At the request of the residents committee, Kohl’s agreed to several changes to the facade of the store to make it more acceptable to Peachtree City esthetics. They also agreed to several restrictions, most prominently no truck activity around the building between 8 p.m. and 8 a.m.

What makes this development a very secure plan to develop and give it long life certainty is the way Kohl’s is committed to the deal.

Kohl’s would lease the land from the developer, which typically is a 20-year lease. Kohl’s would build the building. It would be their building, not the developers. This makes it hard for Kohl’s to just up and leave as they have the building to sell as well as the 20-year lease on the land.

If they decided to leave, they need to sell the building, which is designed so that it could be portioned in half to allow for sale of smaller areas of the store. As an aside, Kohl’s has not closed a department store in over 20 years. Kohl’s is still interested in settling in Peachtree City.

Proposal One also has very generous tree cover, numerous pedestrian walks and rest areas, and the aesthetics expected of a development in Peachtree City. It will be very much like The Avenues development.

The developer has also agreed to extend the golf cart paths around the development and connect it to the current city path. Additionally, both sides of Planterra Way at Hwy. 54 would be re-landscaped. The current peach trees are at the end of their life cycle and are dying off. The re-landscaping and the golf cart path extensions will save a lot of city tax dollars.

Proposal Two was developed as an alternative to Proposals One and Three and has many of the items already included in Proposal One. It is an attempt by the developer to get a plan that was more acceptable to the people of Peachtree City.

However, it does not include a single large 89,000-square-foot building, but two smaller building of about 40,000 square feet each. He is attempting to get a plan that includes a Whole Foods store as so many people had requested that type of store. Indeed several people had already emailed Whole Foods asking them to come to Peachtree City.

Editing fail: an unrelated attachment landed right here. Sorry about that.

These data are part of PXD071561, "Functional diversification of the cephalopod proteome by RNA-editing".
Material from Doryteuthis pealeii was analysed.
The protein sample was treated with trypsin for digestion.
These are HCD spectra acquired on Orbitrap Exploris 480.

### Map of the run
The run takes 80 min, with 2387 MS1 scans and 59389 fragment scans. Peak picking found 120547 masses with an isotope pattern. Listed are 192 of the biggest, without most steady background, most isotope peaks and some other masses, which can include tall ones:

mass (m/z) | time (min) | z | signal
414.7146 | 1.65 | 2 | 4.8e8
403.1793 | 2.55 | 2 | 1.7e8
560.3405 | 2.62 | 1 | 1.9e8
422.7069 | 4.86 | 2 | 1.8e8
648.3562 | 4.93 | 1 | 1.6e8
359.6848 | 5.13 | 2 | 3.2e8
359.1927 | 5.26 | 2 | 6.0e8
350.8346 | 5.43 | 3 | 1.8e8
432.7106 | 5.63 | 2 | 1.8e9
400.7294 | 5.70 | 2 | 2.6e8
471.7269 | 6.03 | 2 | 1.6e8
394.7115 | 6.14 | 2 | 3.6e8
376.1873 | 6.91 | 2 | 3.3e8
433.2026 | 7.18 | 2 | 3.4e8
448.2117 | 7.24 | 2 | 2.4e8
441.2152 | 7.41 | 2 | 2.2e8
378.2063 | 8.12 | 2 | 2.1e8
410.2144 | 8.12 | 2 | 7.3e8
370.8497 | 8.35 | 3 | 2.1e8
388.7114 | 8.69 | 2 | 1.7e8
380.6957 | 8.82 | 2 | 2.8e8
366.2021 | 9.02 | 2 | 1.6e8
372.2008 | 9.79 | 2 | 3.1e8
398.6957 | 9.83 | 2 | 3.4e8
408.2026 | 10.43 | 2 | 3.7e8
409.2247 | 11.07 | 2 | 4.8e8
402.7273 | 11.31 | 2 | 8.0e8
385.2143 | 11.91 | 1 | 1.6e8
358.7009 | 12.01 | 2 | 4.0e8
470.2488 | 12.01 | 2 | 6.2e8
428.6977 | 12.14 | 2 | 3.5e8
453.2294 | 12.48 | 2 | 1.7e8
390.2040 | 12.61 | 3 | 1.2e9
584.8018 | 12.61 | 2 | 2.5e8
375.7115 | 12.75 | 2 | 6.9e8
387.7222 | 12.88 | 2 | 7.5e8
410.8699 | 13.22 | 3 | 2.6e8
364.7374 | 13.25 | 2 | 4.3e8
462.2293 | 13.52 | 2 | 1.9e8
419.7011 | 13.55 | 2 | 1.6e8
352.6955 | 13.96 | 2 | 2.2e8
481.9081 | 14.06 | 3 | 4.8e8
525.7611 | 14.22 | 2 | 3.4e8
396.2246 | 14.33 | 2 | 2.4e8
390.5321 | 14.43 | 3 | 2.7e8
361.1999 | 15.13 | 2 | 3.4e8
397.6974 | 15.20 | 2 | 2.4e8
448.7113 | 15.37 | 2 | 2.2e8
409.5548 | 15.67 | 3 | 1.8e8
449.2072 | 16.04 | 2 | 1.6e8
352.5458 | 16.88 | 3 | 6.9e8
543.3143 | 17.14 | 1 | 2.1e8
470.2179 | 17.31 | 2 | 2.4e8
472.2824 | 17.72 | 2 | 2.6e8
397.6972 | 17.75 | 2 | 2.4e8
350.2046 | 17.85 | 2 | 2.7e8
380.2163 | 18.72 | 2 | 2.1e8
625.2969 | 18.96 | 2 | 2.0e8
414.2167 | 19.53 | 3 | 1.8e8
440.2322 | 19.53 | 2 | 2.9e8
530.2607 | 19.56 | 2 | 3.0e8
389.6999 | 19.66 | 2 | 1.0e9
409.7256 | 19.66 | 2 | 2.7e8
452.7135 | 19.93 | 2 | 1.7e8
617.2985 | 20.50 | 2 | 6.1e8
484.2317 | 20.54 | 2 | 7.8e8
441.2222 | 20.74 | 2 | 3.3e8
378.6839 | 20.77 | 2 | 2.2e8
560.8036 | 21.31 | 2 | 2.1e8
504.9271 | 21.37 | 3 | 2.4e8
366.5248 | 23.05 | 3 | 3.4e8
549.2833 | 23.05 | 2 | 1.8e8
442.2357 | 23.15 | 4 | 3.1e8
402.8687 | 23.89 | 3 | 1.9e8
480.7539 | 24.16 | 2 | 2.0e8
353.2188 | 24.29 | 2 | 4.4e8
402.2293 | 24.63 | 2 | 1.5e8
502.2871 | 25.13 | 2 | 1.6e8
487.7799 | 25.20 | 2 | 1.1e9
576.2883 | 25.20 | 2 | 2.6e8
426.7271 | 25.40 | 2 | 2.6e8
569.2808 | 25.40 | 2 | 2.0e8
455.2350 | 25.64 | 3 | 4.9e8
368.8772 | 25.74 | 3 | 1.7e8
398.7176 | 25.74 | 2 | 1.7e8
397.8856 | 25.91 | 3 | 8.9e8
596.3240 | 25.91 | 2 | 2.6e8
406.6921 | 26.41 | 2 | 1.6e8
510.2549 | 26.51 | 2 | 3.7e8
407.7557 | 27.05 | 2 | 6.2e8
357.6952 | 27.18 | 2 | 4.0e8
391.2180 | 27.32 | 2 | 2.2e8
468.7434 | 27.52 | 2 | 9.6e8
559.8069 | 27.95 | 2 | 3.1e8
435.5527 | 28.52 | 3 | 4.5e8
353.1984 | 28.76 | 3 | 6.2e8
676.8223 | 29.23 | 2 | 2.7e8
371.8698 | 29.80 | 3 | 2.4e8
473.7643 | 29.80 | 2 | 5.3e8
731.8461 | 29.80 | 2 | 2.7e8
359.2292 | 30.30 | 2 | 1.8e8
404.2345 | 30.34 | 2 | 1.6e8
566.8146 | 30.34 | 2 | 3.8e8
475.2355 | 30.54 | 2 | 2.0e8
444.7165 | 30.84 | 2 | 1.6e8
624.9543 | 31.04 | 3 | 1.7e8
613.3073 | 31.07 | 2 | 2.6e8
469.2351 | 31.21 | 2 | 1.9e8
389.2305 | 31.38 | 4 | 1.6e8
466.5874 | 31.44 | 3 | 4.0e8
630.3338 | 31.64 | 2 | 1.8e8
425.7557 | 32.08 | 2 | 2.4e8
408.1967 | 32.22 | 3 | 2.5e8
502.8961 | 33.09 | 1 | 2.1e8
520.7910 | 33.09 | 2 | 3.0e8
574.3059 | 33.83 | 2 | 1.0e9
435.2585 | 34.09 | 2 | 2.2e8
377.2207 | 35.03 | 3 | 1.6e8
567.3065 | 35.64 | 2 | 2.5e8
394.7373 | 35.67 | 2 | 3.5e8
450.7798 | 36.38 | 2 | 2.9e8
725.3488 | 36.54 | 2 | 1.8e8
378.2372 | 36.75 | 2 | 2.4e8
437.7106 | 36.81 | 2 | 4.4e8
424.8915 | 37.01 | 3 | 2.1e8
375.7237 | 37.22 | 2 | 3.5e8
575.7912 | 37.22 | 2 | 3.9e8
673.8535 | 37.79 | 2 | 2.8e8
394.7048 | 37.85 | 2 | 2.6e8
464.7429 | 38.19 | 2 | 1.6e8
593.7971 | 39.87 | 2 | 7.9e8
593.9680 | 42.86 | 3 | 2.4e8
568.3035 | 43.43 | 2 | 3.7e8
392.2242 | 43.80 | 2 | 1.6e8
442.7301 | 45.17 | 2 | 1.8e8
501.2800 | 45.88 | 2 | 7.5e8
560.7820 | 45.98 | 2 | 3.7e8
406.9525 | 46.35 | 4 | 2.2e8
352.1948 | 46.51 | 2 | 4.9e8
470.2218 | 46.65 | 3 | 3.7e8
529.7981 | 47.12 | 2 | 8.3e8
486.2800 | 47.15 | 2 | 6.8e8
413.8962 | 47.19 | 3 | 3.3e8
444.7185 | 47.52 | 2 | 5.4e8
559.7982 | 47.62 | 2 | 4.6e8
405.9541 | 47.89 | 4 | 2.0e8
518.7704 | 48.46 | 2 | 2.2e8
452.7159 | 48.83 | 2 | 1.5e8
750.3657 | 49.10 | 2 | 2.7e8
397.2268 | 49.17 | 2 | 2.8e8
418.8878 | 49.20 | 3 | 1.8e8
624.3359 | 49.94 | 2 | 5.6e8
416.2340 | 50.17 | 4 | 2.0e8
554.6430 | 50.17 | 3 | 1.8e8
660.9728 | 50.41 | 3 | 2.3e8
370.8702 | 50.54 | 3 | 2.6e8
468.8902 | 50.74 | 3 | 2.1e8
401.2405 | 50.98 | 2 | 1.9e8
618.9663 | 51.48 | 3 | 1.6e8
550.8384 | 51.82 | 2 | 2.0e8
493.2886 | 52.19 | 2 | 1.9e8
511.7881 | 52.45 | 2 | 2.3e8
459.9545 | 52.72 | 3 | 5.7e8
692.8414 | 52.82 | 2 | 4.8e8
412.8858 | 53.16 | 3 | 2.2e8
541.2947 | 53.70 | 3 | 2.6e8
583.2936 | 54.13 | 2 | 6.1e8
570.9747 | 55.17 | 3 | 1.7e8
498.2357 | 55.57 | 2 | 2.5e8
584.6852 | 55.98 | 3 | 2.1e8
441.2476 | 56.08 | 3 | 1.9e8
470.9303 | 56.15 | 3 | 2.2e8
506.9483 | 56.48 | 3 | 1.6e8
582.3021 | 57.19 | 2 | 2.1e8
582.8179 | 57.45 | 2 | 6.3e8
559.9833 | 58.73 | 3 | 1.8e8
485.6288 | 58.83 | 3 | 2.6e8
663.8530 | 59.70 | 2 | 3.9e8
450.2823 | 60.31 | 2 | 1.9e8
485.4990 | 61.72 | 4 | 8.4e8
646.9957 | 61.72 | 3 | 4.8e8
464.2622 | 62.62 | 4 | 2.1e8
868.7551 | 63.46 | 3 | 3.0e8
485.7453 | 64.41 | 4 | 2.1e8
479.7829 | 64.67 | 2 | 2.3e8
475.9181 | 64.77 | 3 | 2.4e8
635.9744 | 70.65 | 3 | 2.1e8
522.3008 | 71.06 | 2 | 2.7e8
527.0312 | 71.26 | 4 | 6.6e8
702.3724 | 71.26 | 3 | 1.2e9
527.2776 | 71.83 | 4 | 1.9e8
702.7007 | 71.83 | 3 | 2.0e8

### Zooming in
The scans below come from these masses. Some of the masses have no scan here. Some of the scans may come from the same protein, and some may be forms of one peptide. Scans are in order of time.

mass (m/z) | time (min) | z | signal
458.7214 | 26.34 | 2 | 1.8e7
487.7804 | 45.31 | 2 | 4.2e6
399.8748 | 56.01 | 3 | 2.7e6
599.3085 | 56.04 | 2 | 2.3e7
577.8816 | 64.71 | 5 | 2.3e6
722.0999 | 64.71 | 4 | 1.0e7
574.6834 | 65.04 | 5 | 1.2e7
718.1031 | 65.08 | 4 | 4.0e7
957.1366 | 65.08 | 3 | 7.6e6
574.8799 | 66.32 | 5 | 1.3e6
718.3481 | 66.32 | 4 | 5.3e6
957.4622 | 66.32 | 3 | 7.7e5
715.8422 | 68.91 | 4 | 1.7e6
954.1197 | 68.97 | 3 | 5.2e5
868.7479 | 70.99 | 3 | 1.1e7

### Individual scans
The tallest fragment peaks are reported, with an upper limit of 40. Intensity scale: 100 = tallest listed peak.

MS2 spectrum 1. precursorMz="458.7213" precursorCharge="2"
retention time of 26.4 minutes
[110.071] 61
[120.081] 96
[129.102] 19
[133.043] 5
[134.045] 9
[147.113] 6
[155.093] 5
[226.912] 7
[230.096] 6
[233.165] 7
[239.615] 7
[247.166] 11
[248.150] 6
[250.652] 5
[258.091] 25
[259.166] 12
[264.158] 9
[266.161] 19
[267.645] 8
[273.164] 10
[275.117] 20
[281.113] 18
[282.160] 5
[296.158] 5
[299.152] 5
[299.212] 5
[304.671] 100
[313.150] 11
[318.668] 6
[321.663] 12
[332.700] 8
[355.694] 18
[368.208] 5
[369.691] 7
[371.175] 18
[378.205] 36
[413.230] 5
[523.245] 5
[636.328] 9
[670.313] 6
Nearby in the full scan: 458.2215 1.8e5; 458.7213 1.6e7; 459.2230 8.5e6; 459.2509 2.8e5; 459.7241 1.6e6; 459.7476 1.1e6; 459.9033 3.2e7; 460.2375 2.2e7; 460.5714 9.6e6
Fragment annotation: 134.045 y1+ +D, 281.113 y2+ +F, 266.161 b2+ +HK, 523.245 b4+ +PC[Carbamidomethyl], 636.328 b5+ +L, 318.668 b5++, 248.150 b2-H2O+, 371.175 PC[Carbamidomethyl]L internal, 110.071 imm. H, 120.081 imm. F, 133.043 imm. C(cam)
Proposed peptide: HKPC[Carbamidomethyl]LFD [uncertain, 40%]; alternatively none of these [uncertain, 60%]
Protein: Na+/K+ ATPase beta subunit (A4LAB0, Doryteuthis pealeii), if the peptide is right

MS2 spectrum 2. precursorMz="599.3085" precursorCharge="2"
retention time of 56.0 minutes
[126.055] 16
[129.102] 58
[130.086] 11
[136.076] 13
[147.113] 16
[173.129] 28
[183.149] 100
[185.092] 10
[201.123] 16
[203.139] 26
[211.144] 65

As it turns out, Whole Foods has decided against coming to Peachtree City as we do not fit their demographic profile. This has not put a nail in the coffin of Proposal Two, however. The developer is still trying to find retailers to buy into this plan, a task made difficult by the oncoming recession, whether real or perceived.

I urge you to look at the proposals in the newspaper this week and examine them closely. There is a lot of detail about each plan to help you reach an intelligent and rational decision about what would be good for Peachtree City in this particular case.

Remember that a plan of “do nothing” (I call this the ostrich plan) is not a plan. The developer will build on this land. He has to recover the significant investment he has in the purchase of the land. He cannot wait any longer nor do nothing.

Without the City Council abandonment of the roads, he will build Proposal Three to the detriment of the quality of life of Peachtree City and its residents.

You need to contact the City Council and let them know your thoughts so they can reach a decision on this matter at the Feb. 7, 2008, City Council meeting.

If you feel you this does not affect you because you do not live in the area, still contact the council and let them know your thoughts.

Redevelopment is coming along, and the next development could be in your back yard, or at least too close for comfort. I am sure you would want the support of the people in other areas of Peachtree City to help you.

Tim Lydell

Peachtree City, Ga.